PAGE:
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This post is part of my Today I learned series in which I share all my web development learnings.

I'm not a font person. I have neither the skills nor the patience to get into font fiddling. But I do notice and appreciate a site with beautiful font combinations.

Web fonts also come with challenges, such as layout shifts and the typical performance hit to load and display them.

That's why this blog uses the most boring (but fastest) fonts possible.

html {
  /* Use whatever is available */
  font-family: -apple-system, BlinkMacSystemFont, Segoe UI, Roboto, Helvetica,
    Arial, sans-serif, Apple Color Emoji, Segoe UI Emoji, Segoe UI Symbol;

This font-family declaration tells the browser to use whatever font is available on a system so that it doesn't have to download anything and can display text immediately.

But that's just my tiny blog, if you're building something polished and designed, it has been common that you had to download multiple font files — one font for bold, one for italic, one for bold-italic, and so on.

But it's 2023 and variable fonts solve the multiple-download problem.

Today I learned about relative font weights, solving a problem I've had for almost a decade. Let's have a look!

The beauty of variable fonts

Variable fonts are configurable and the font-variation-settings CSS property give you font styling super powers.

MDN Compat Data (source)
Browser support info for font-varation-settings

Variable fonts provide parameters (called axes) to tweak their rendering. Instead of downloading multiple font files for bold and italic, you download one variable font with unlimited font rendering options.

font-variation-settings: "wdth" 57, "wght" 200, "slnt" -10, "opsz" 30, "ital" 1;

The CSS Fonts Module Level 4 spec defines five registered axes matching common font requirements.

Interestingly enough, the spec recommends not to use these font variations. 😅

If you want to set this variation axisUse CSS proproperties instead
Weight (wght)font-weight
Width (wdth)font-stretch
Slant (slnt) or Italic (ital)font-style
Optical size (opsz)font-optical-sizing

That's fair (I guess) because there are matching CSS properties for these axes.

But things get exciting when we look at unusual font variations.

Custom variable font axes

In addition to the registered axes, font creators can define custom variable font axes. But how do you know what axes are defined for a variable font?

To inspect a font and discover all the visual options, Wakamai Fondue is an exceptional tool. You can drop in a font and start playing with it. Here's the Roboto variable font if you want to try it.

Wakamai Fondue interface configuring Roboto with all its custom axes.

Look at this! There are 13(!) properties to tweak Roboto. 🤯

Just recently, I discovered the wonderful Shantell comic font.

Edit me, please!
.preview {
  font-family: Shantell;
  font-variation-settings: "ital" 0.5,"INFM" 50,"BNCE" 20,"SPAC" 10;

Look at this bouncy font! I love playing with the INFM and BNCE axis and am very tempted to add it to this blog.

But coming back to Roboto; you probably didn't notice it, but there's one custom axis in there that you might wanted to use since forever!

Relative font weight — the GRAD axis

You've probably encountered the following problem before: you want to change a link's font-weight on hover, and whoops... changing its font weight will also change every character's horizontal size. Bummer.

What if there were a way to make the text bolder without changing its horizontal size?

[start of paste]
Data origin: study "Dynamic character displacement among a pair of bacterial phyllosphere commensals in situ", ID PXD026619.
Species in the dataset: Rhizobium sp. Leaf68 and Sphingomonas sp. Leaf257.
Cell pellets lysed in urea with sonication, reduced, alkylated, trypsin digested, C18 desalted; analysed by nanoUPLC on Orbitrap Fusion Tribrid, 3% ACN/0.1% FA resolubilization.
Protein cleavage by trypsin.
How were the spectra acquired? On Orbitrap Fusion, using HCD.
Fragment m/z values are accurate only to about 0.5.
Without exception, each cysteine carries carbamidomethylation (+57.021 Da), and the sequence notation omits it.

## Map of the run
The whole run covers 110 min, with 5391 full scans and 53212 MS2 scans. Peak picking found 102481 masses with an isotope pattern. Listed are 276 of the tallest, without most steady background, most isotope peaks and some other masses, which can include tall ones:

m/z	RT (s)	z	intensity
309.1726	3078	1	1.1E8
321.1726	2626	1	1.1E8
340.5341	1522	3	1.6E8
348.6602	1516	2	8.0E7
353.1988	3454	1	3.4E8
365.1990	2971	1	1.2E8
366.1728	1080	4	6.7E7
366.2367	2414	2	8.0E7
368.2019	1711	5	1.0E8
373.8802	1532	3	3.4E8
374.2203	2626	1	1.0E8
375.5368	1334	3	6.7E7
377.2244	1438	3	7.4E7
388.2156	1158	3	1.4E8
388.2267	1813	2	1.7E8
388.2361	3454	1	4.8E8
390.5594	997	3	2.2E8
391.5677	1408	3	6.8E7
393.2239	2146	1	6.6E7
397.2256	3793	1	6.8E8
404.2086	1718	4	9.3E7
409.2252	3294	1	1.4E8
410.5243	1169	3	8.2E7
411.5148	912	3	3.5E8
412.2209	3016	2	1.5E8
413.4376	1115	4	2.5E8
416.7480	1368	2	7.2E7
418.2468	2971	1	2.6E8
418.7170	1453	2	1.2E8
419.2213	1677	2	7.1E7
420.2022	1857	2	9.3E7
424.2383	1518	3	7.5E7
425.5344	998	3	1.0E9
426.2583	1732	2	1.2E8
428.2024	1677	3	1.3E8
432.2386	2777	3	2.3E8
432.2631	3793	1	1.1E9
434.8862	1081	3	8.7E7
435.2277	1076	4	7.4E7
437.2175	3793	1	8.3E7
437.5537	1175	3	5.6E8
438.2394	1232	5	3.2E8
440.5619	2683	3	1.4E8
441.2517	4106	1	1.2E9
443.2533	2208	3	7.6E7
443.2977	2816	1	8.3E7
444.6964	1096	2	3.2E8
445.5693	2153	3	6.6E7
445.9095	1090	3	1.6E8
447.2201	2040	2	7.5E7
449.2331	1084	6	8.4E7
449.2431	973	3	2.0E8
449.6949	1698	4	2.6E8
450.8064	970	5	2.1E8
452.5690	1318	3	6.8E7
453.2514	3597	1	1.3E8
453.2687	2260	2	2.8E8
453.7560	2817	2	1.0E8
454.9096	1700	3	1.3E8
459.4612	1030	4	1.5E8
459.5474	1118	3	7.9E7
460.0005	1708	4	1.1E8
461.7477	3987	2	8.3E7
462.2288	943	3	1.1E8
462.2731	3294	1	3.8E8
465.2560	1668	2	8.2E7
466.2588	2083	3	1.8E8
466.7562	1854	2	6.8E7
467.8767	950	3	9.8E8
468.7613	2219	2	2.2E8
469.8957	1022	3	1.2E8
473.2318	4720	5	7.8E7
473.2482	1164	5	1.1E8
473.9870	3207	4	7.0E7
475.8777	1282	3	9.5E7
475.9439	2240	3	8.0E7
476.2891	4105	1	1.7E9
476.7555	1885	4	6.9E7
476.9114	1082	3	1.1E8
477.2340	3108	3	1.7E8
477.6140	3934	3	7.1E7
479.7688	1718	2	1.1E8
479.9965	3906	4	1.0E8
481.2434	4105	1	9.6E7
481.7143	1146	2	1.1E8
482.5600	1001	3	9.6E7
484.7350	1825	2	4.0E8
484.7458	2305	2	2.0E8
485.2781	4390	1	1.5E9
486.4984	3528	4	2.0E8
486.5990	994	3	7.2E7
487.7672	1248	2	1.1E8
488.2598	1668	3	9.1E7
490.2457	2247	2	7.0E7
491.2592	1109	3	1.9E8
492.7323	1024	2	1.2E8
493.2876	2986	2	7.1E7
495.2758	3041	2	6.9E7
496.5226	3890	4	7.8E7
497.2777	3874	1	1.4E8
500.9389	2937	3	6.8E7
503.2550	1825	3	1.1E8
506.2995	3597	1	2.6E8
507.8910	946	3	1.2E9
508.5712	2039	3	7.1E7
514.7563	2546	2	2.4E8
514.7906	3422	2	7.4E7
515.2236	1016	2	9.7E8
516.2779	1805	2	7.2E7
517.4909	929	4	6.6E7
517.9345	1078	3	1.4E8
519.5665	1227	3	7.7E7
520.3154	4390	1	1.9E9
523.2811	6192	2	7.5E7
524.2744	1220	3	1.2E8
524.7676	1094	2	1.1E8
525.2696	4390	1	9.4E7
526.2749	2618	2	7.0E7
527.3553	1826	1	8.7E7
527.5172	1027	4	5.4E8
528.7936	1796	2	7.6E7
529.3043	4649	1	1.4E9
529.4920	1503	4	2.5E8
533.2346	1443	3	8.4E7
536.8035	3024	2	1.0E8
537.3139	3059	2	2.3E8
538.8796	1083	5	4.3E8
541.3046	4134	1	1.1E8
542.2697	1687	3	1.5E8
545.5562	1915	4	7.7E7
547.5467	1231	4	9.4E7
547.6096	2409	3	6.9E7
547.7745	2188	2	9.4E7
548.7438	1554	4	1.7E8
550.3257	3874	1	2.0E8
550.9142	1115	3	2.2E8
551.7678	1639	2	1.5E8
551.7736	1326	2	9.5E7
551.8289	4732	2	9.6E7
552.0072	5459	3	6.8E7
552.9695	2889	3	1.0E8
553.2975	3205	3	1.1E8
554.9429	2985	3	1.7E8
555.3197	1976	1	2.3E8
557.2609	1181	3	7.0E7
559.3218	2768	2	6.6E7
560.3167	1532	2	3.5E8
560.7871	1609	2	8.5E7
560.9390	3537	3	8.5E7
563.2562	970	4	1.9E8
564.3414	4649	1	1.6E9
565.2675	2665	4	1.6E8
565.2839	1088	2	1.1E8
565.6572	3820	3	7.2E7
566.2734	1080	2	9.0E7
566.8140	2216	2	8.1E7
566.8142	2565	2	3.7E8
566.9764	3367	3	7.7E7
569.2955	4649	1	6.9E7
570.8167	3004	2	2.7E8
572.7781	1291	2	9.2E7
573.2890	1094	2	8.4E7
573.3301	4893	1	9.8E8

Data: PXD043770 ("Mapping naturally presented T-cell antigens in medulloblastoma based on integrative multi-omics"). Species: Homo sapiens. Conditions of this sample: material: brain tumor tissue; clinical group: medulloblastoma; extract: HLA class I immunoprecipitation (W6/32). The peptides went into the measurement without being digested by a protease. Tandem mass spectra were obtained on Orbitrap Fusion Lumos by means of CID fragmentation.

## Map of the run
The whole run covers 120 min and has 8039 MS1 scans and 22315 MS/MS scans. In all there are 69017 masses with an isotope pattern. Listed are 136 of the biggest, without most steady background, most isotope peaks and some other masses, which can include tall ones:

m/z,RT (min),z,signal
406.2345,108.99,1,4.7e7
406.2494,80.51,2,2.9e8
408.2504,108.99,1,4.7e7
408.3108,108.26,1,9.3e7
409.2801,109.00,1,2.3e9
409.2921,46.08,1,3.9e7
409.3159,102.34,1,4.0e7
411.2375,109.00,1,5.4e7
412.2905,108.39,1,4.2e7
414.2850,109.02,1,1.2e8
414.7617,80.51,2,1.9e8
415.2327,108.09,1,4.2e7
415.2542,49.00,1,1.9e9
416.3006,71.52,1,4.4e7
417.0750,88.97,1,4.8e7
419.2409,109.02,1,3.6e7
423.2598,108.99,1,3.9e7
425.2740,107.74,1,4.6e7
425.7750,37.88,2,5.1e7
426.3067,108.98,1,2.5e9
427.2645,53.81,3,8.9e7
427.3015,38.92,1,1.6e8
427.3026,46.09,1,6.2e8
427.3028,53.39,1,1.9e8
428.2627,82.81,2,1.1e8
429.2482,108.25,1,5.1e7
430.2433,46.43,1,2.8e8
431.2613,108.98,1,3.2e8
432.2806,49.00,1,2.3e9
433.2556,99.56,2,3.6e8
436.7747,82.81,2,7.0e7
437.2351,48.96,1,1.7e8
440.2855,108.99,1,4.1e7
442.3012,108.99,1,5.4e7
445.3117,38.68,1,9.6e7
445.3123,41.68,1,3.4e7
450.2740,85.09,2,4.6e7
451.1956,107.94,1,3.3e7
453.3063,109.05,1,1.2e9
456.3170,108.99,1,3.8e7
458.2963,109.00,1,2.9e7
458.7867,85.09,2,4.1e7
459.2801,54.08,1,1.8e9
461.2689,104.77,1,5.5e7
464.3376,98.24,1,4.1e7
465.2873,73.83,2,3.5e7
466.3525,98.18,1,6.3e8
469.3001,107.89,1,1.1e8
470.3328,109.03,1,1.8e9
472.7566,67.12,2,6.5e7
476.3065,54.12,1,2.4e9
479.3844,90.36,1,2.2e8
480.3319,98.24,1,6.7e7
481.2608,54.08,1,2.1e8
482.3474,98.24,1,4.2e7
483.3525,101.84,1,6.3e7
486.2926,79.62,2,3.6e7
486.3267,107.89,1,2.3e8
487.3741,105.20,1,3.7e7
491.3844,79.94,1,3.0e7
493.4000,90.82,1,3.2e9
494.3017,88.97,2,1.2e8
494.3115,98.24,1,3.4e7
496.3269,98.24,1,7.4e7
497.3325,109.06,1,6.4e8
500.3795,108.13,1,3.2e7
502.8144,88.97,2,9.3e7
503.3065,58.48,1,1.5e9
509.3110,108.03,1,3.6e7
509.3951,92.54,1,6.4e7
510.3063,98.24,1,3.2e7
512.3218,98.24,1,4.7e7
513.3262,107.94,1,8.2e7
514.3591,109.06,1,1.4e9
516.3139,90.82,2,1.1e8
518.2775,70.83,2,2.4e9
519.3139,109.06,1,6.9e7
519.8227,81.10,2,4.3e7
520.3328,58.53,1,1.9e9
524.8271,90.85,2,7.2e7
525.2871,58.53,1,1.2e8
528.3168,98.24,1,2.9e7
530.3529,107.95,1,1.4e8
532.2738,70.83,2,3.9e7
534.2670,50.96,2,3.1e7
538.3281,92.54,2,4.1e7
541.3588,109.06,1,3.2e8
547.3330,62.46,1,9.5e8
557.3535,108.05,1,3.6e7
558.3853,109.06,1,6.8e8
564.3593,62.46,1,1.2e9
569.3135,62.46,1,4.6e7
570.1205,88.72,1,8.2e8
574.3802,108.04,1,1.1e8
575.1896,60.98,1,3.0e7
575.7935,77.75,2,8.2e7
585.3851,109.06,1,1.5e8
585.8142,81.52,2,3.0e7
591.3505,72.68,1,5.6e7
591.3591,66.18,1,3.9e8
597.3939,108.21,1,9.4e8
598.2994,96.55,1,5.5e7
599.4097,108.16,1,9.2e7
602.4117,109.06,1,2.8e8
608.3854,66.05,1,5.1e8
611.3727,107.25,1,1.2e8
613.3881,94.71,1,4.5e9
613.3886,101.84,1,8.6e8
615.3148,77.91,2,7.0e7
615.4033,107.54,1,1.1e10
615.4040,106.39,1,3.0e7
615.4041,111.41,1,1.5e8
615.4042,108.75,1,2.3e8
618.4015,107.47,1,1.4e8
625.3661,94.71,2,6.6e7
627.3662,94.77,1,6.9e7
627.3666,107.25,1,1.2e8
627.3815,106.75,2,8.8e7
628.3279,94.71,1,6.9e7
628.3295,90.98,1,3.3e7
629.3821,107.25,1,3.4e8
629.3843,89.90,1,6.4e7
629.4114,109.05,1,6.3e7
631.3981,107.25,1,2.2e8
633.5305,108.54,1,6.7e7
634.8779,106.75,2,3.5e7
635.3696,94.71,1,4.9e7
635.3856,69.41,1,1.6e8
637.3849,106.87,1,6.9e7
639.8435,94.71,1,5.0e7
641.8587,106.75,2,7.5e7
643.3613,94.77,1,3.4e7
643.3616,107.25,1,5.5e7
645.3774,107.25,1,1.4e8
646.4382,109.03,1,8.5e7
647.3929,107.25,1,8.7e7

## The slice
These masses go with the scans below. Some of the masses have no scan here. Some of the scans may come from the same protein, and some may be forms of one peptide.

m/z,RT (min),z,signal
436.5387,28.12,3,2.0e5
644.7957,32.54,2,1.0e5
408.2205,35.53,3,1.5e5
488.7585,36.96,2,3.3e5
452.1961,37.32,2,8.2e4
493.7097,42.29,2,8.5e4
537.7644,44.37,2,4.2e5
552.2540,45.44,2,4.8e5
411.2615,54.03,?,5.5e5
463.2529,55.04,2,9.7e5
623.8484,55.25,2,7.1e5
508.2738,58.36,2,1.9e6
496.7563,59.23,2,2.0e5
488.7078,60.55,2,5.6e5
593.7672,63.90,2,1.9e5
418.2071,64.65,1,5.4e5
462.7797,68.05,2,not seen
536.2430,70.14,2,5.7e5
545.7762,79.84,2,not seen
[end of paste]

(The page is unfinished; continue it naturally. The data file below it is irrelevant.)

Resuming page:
The custom GRAD axis is doing exactly this.

The term 'grade' refers to the relative weight or density of the typeface design, but differs from traditional 'weight' in that the physical space the text occupies does not change, so changing the text grade doesn't change the overall layout of the text or elements around it.

Let's see it in action.

Doggo ipsum tungg yapper he made many woofs I am bekom fat long doggosuch treat, blep very hand that feed shibe doggo.
Bold hover styles leading to a heavy reflow.

The jumping link above, obviously, isn't great. But Roboto defines a relative weight axis to help out with this problem.

p {
  font-family: Roboto;
  font-variation-settings: 'GRAD' 0;

Doggo ipsum tungg yapper he made many woofs I am bekom fat long doggo such treat, blep very hand that feed shibe doggo.

Isn't it fancy that text can be displayed in bold without getting any bigger?

Doggo ipsum tungg yapper he made many woofs I am bekom fat long doggosuch treat, blep very hand that feed shibe doggo.

Bold styles done with relative font weight.

And relative boldness works great with buttons, too!

Disclaimer: while testing things across browsers, I discovered that desktop Safari renders Roboto and the GRAD axis so subtle that it's barely noticeable. iOS Safari seemed to work fine, though.


Now, who would have thought that custom variable font axes can ease font weight transitions?

But so cool that is — for me right now: loading an article on this blog without images usually needs less than 250KB (that's everything: HTML, CSS, JS). The Roboto variable font weighs 700KB alone. 😢 I guess, I'll pass on loading it for now.

Update: I was able to reduce Roboto's size to 58KB using font subsetting.

I'd love to see the system fonts adopt the GRAD axis. Apple's San Francisco is a variable font, but it only includes the common axes.

Nevertheless, I'm very into transitioning font weights without causing layout shifts. If you're using variable fonts, it's worth checking if it supports GRAD to add some nice hover effects!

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Stefan standing in the park in front of a green background

About Stefan Judis

Frontend nerd with over ten years of experience, freelance dev, "Today I Learned" blogger, conference speaker, and Open Source maintainer.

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